The Uco Valley is a key wine-growing, sub-region of Mendoza where some of the country’s most famous wines are produced. The valley is flanked by magnificent mountains in almost every direction and dominated by miles of sprawling verdant vineyards. The valley is one of the most fertile regions of Mendoza, the perfect location for producing the famed Malbec of Argentina, along with other up-and-coming grapes and blends such as Cabernet Franc, Chardonnay, and Torrontes.
Although the valley is part of the Mendoza wine region, it can be recognized in its own right on several accounts. The distinct vine-growing region harbors a number of the country’s most highly reputed wineries, many of these fantastic locations feature biodynamic vineyards, award-winning architecture, and design, there are creative chefs on site to whip up delicious collaborations accompanied by the country’s best wines. The region is also home to several of the country’s top producers such as Bordeaux-based names Lurton, Dassault, Rothschild, and Rolland. Uco is dominating the country’s wine production with unique and versatile Malbec’s, Torrontes, Cabernet Sauvignons, and Merlots.
Uco Valley is filled with luxurious accommodations like the private villas at The Vines Resort and Spa which offers tours of the property’s system of boutique wineries and private vineyards. Casa de Uco Vineyard and Wine Resort is a modern establishment built in the style of plate tectonics emerging from the valley, surrounded by a system of ponds, where ducks and coy fish swim. There are 791 sprawling acres of vineyards at the estate which offers parcel tasting, with Chef Pablo Torres and a sommelier specialist that leads visitors through the verdant vineyards pairing each plot with a new dish.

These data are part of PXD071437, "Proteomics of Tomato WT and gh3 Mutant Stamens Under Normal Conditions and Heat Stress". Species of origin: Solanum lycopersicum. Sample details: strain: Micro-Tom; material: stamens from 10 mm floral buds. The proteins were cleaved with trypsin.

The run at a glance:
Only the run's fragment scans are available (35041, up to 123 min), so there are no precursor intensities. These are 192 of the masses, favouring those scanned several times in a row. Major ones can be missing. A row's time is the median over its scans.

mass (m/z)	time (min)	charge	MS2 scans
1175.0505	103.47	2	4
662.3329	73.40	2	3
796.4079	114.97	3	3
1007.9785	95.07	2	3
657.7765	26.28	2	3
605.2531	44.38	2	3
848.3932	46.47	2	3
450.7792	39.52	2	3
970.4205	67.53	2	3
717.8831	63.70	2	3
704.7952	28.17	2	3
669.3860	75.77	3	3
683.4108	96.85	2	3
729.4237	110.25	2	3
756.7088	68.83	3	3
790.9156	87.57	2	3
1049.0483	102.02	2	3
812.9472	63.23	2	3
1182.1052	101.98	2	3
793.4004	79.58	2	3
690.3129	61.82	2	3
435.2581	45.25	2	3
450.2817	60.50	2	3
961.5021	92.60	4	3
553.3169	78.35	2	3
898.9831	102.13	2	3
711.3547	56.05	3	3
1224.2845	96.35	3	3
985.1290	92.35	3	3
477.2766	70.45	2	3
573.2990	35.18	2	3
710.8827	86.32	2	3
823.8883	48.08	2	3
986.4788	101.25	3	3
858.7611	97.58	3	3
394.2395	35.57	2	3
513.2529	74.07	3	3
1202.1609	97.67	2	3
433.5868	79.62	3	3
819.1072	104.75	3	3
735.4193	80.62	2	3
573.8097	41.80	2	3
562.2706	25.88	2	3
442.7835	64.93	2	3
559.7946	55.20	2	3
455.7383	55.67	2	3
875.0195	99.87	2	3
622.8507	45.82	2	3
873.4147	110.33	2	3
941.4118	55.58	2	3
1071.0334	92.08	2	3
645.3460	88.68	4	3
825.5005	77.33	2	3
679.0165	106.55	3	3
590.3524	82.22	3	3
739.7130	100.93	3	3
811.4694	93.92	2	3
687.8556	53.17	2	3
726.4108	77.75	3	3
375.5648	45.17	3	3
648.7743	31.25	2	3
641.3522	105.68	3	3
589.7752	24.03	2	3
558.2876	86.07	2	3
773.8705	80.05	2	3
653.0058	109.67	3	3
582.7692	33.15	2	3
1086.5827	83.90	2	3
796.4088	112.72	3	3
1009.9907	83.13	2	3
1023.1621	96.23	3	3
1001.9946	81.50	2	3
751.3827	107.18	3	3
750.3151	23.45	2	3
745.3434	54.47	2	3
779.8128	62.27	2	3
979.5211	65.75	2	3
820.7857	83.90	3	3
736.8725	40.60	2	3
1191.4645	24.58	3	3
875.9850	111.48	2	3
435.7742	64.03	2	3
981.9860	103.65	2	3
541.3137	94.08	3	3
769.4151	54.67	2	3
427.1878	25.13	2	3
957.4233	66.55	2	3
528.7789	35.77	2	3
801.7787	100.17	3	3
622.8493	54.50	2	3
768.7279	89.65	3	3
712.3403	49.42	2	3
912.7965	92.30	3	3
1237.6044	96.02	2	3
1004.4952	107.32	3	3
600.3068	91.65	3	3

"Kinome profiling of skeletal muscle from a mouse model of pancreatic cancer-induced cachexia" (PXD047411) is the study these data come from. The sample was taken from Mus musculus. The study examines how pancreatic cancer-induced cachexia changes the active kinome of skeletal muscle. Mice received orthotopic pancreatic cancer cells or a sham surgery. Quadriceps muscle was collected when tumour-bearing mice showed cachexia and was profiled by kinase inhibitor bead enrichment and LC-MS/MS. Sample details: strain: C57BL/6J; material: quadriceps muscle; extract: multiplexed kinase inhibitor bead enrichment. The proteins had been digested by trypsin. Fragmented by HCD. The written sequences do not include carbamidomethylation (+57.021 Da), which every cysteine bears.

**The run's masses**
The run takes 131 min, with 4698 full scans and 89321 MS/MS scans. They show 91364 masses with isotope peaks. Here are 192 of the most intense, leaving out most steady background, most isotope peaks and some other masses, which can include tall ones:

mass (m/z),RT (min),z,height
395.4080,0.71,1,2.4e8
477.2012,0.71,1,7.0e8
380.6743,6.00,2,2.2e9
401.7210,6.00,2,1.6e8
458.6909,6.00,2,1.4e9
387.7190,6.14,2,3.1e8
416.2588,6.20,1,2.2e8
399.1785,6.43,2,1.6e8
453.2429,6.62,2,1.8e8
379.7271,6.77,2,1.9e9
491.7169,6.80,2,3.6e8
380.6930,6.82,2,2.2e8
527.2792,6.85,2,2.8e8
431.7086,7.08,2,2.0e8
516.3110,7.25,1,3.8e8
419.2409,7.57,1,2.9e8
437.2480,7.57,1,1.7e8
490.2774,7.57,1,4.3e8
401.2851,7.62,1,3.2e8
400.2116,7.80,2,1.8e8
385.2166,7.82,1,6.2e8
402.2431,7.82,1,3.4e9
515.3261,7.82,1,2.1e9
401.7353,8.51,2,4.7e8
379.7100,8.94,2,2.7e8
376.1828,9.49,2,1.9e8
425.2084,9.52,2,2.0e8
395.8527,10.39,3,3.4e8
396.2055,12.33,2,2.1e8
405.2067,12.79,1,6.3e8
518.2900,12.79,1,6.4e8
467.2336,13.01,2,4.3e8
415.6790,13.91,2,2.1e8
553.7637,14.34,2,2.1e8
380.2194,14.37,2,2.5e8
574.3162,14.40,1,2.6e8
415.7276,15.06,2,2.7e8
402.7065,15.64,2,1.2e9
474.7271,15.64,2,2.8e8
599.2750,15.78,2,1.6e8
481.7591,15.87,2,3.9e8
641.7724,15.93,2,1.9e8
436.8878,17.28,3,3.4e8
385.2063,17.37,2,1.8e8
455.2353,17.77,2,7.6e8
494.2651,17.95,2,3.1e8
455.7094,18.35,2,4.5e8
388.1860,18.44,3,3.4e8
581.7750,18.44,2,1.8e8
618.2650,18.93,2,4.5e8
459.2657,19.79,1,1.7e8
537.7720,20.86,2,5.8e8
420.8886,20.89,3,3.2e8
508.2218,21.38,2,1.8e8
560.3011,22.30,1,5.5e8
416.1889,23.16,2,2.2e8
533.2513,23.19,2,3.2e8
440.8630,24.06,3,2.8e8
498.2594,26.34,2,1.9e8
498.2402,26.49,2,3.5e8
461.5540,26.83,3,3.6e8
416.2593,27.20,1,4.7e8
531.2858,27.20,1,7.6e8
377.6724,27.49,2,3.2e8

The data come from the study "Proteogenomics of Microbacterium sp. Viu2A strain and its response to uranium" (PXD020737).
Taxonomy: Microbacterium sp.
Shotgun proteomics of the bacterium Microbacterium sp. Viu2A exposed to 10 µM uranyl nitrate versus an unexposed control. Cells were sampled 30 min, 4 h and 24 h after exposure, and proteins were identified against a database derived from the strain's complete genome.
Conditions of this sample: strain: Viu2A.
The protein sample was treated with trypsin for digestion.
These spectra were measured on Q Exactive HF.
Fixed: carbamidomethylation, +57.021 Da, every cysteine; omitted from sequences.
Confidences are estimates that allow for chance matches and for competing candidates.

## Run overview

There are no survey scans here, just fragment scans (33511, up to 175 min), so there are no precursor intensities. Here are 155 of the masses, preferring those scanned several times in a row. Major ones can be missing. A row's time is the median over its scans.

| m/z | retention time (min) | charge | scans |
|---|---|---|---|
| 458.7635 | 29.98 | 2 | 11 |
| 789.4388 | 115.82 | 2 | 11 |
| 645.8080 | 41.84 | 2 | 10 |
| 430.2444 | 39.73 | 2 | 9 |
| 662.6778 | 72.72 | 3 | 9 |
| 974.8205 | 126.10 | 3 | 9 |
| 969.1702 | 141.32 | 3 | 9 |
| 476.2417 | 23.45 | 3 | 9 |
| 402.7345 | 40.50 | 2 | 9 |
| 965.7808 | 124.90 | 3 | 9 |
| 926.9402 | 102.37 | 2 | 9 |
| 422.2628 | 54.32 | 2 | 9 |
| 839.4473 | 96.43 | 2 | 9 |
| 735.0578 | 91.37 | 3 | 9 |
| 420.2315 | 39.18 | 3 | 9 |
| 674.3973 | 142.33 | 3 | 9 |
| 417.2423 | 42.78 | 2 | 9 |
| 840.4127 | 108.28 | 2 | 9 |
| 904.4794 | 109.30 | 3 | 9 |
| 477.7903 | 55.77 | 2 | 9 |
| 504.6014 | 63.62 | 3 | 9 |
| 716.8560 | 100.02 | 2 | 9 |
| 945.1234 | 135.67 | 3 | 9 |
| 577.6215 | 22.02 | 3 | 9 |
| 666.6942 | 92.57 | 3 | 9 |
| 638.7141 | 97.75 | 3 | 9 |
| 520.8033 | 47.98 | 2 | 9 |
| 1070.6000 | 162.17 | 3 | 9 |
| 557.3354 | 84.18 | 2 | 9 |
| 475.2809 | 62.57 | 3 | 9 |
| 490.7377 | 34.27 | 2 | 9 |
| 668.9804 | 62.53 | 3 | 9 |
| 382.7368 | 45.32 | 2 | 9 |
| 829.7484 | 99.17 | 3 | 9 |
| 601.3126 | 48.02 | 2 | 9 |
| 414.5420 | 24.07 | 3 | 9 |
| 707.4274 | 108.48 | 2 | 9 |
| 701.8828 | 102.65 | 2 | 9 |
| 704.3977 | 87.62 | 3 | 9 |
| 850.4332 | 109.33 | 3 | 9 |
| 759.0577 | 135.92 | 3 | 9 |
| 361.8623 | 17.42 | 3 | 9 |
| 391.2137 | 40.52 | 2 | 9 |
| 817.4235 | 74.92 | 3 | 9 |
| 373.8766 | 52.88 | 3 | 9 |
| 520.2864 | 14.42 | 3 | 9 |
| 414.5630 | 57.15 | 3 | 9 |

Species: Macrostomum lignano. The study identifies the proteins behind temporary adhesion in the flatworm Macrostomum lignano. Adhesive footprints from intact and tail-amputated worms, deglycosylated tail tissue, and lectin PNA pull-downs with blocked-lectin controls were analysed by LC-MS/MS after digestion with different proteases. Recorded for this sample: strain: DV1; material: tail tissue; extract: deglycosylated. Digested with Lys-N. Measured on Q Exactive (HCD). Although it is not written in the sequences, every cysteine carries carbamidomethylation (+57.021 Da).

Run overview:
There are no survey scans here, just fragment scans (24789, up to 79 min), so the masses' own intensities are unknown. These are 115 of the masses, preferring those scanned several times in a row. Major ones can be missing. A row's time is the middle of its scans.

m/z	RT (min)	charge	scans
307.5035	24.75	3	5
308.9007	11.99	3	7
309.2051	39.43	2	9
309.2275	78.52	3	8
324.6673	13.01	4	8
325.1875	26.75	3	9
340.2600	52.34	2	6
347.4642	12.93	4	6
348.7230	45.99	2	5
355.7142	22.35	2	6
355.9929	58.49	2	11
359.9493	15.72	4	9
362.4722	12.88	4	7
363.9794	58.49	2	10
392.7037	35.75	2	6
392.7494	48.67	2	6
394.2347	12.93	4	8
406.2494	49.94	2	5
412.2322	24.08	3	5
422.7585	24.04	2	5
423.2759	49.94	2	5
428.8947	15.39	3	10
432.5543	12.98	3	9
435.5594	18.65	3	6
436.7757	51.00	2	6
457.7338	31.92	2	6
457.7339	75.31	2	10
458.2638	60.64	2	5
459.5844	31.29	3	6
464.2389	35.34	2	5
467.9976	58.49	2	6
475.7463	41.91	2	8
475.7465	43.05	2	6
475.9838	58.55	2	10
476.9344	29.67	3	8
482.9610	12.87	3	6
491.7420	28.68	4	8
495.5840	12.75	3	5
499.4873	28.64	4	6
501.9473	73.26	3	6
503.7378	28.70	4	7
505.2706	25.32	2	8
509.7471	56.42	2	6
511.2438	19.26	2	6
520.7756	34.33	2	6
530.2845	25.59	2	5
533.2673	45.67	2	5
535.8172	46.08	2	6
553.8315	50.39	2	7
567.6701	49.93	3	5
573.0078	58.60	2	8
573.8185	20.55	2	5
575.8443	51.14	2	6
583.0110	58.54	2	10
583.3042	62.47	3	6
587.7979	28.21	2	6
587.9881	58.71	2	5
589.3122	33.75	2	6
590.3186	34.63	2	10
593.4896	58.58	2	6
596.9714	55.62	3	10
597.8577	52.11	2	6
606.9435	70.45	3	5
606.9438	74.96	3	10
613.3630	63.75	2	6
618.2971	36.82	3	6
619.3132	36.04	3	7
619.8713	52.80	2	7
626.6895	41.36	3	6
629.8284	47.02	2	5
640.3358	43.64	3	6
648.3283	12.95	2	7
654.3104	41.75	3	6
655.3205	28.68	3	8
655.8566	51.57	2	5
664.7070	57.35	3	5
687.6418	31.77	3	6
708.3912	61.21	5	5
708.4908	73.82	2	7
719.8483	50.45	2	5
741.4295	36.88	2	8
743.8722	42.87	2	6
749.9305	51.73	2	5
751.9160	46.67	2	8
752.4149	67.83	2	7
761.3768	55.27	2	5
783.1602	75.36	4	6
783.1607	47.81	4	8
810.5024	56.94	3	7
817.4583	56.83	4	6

The Uco Valley is roughly 45 miles long and 15 miles wide stretching from the Tupungato region in the north to the San Carolos region in the south. The Valley’s high elevation a the foot of the Andes Mountains can reach up to 3,600 feet. The dry continental climate brings little rain to the region, so the Tunuyan river is an important resource for vineyard irrigation. The soils throughout the valley are alluvial and fairly uniform with a clay and rock base and a stony, sandy, surface. These soils are free draining and are excellent for quality viticulture, they stress the vines and lead to decreased vigor and lower yields. They lead to producing wines with a higher concentration of flavor. Wine tourism in the Uco Valley has seen a massive increase in the past 20 years, it is fast becoming one of the region’s key industries. With breathtaking spectacular scenery and state-of-the-art winemaking facilities, it is portrayed as the Napa Valley of Argentina.